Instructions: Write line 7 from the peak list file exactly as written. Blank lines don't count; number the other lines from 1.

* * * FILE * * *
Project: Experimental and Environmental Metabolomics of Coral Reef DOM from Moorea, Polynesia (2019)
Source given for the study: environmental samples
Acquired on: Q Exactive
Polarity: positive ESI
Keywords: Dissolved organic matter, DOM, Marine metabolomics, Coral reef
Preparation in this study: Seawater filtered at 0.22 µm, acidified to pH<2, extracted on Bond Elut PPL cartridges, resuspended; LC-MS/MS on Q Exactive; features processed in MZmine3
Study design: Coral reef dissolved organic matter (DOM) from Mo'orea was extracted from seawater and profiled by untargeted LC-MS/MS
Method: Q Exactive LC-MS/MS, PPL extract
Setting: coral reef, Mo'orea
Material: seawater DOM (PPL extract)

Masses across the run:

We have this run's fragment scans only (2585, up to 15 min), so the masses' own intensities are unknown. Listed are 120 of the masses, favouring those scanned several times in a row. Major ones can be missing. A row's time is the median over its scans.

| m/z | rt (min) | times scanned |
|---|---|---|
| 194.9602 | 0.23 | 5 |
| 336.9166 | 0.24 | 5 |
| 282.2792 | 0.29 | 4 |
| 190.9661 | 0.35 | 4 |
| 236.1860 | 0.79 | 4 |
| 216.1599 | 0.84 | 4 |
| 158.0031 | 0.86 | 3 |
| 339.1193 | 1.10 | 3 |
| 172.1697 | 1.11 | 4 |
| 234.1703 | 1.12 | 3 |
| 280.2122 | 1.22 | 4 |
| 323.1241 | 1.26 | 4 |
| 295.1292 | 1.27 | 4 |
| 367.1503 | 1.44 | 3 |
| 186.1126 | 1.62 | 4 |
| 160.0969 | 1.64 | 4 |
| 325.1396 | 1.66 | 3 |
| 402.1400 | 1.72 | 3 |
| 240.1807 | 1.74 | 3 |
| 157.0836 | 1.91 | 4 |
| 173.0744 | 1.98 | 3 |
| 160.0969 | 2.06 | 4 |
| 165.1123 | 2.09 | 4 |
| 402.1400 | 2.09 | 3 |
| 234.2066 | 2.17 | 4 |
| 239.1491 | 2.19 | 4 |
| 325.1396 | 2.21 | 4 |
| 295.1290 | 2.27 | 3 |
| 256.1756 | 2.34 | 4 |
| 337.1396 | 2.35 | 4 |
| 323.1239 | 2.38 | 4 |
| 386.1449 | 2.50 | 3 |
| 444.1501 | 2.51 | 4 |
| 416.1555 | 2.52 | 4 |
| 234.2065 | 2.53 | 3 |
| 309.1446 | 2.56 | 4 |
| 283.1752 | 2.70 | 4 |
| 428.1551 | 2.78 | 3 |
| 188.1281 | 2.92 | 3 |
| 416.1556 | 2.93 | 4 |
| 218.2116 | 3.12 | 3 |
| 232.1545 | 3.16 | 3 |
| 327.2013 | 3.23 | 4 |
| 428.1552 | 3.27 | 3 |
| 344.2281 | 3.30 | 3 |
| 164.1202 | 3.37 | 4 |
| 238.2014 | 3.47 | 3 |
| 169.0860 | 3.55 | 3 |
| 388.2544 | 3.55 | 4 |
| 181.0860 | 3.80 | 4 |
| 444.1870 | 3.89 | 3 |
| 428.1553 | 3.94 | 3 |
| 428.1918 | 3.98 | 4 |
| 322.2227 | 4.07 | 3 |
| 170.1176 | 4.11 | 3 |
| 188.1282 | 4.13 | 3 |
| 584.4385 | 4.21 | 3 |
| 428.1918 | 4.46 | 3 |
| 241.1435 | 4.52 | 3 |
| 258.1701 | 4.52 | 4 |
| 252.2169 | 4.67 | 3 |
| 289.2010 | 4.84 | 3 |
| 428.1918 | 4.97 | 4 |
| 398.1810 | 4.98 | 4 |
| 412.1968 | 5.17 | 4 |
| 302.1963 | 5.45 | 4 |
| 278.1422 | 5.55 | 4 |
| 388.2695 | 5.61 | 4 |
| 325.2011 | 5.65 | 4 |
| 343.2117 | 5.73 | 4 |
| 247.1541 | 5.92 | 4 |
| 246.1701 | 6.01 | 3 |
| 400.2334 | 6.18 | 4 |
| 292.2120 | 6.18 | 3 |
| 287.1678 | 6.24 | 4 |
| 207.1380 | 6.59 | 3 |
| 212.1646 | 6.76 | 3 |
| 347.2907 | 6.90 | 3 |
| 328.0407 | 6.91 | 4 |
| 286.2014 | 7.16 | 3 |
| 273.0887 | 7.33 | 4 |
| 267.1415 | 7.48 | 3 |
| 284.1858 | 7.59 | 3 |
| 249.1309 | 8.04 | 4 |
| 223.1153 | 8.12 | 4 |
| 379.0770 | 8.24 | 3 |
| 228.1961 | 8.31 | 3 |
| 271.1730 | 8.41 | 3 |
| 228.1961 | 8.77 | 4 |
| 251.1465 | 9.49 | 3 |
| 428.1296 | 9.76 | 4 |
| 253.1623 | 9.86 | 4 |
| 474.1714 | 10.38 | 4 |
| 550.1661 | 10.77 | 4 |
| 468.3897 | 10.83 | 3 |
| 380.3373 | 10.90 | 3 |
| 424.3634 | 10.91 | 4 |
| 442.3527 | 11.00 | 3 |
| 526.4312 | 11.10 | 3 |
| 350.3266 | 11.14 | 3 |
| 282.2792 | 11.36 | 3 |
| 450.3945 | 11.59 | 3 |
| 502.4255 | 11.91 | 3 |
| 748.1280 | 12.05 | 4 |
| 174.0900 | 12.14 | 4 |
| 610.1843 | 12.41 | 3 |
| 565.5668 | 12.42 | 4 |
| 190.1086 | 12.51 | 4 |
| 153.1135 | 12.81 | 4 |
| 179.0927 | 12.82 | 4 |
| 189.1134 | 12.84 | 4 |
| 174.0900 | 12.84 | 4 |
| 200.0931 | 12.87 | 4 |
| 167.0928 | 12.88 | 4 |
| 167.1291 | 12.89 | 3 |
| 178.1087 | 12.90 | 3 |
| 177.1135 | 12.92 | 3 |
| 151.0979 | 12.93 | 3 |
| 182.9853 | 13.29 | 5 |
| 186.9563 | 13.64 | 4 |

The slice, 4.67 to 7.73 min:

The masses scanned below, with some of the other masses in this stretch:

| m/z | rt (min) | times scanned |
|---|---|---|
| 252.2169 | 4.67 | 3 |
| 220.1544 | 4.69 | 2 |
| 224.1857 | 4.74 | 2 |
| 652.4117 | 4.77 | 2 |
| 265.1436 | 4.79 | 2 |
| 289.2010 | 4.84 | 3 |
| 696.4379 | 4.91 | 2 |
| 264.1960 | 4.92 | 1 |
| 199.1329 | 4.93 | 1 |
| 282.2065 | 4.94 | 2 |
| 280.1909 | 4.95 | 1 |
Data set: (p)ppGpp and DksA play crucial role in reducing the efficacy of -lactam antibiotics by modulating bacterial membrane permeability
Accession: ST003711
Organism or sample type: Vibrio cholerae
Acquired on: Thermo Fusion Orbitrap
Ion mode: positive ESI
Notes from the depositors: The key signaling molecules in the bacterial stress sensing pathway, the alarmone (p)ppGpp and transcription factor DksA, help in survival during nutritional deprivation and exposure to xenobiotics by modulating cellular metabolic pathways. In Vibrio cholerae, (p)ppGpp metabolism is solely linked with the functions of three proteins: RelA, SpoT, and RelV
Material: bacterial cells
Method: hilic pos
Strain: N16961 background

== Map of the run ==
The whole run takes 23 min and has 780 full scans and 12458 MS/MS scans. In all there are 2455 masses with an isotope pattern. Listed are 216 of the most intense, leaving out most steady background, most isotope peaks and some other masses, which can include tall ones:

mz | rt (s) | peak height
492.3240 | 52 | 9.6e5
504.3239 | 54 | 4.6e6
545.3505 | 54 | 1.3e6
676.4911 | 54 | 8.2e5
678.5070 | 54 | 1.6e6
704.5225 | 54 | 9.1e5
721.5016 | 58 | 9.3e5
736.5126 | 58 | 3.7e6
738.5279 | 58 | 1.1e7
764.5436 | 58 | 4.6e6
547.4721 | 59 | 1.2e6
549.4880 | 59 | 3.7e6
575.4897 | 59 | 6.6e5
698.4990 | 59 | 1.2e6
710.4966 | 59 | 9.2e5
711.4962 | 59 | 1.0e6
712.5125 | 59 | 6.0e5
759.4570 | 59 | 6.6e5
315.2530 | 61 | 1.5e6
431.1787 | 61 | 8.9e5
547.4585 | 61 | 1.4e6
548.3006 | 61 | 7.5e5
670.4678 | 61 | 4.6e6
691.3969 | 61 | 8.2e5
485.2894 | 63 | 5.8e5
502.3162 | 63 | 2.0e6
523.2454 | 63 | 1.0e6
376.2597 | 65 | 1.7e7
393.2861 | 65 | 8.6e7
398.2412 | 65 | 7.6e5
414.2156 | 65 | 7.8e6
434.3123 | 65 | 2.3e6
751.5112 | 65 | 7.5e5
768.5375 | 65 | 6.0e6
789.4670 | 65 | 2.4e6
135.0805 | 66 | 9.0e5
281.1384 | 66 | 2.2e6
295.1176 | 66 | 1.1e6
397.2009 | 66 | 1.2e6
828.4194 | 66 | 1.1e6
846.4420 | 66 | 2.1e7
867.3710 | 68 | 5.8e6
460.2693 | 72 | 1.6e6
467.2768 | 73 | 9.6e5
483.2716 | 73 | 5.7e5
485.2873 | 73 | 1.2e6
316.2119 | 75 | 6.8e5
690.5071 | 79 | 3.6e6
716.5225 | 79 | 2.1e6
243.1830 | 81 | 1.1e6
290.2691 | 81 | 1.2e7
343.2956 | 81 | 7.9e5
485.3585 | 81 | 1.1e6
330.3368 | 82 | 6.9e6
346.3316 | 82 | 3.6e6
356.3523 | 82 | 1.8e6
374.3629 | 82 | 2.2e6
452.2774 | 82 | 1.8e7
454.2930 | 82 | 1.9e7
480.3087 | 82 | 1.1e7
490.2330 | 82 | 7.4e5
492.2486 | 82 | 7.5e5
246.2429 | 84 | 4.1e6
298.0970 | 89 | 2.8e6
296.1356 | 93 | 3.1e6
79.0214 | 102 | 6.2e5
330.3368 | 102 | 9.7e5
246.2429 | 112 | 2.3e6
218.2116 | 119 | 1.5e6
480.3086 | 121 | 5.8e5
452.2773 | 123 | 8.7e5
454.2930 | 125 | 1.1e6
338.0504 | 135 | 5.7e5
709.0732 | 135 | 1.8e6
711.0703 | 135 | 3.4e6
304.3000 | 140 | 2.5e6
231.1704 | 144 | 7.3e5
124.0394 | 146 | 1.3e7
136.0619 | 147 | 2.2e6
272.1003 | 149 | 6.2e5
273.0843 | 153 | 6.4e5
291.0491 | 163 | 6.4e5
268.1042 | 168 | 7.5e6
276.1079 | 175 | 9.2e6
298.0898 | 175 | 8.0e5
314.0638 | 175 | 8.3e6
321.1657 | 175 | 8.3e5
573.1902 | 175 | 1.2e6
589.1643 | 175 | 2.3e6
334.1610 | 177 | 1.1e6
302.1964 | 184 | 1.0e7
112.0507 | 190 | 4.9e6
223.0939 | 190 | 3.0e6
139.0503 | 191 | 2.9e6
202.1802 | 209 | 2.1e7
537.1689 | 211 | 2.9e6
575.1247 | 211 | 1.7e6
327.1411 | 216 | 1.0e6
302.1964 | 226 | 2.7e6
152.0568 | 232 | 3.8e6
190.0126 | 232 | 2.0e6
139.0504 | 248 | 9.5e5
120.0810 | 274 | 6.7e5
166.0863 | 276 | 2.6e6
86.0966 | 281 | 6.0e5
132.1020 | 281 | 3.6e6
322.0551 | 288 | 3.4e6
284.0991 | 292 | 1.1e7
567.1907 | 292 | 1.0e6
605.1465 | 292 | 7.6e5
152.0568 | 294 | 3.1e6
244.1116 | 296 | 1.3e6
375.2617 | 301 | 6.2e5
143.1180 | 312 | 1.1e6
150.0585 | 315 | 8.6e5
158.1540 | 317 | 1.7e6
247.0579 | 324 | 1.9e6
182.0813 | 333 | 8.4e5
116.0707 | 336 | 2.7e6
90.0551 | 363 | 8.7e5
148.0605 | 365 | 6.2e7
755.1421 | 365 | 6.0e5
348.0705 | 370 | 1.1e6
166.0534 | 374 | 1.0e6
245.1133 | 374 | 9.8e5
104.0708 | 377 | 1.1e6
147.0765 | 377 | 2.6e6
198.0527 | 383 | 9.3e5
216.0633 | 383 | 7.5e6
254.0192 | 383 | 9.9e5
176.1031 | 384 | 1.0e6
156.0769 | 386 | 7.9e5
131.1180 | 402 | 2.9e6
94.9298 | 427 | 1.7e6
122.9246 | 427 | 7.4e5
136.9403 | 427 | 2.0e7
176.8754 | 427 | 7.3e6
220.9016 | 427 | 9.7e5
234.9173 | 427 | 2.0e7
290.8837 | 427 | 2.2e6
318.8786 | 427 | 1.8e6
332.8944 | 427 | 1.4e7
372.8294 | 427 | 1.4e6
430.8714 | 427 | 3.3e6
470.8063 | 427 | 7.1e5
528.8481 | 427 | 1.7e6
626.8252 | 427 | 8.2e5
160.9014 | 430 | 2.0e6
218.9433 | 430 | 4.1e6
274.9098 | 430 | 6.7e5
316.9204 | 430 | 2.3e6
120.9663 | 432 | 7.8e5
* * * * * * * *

Study design: Coral reef dissolved organic matter (DOM) from Mo'orea was extracted from seawater and profiled by untargeted LC-MS/MS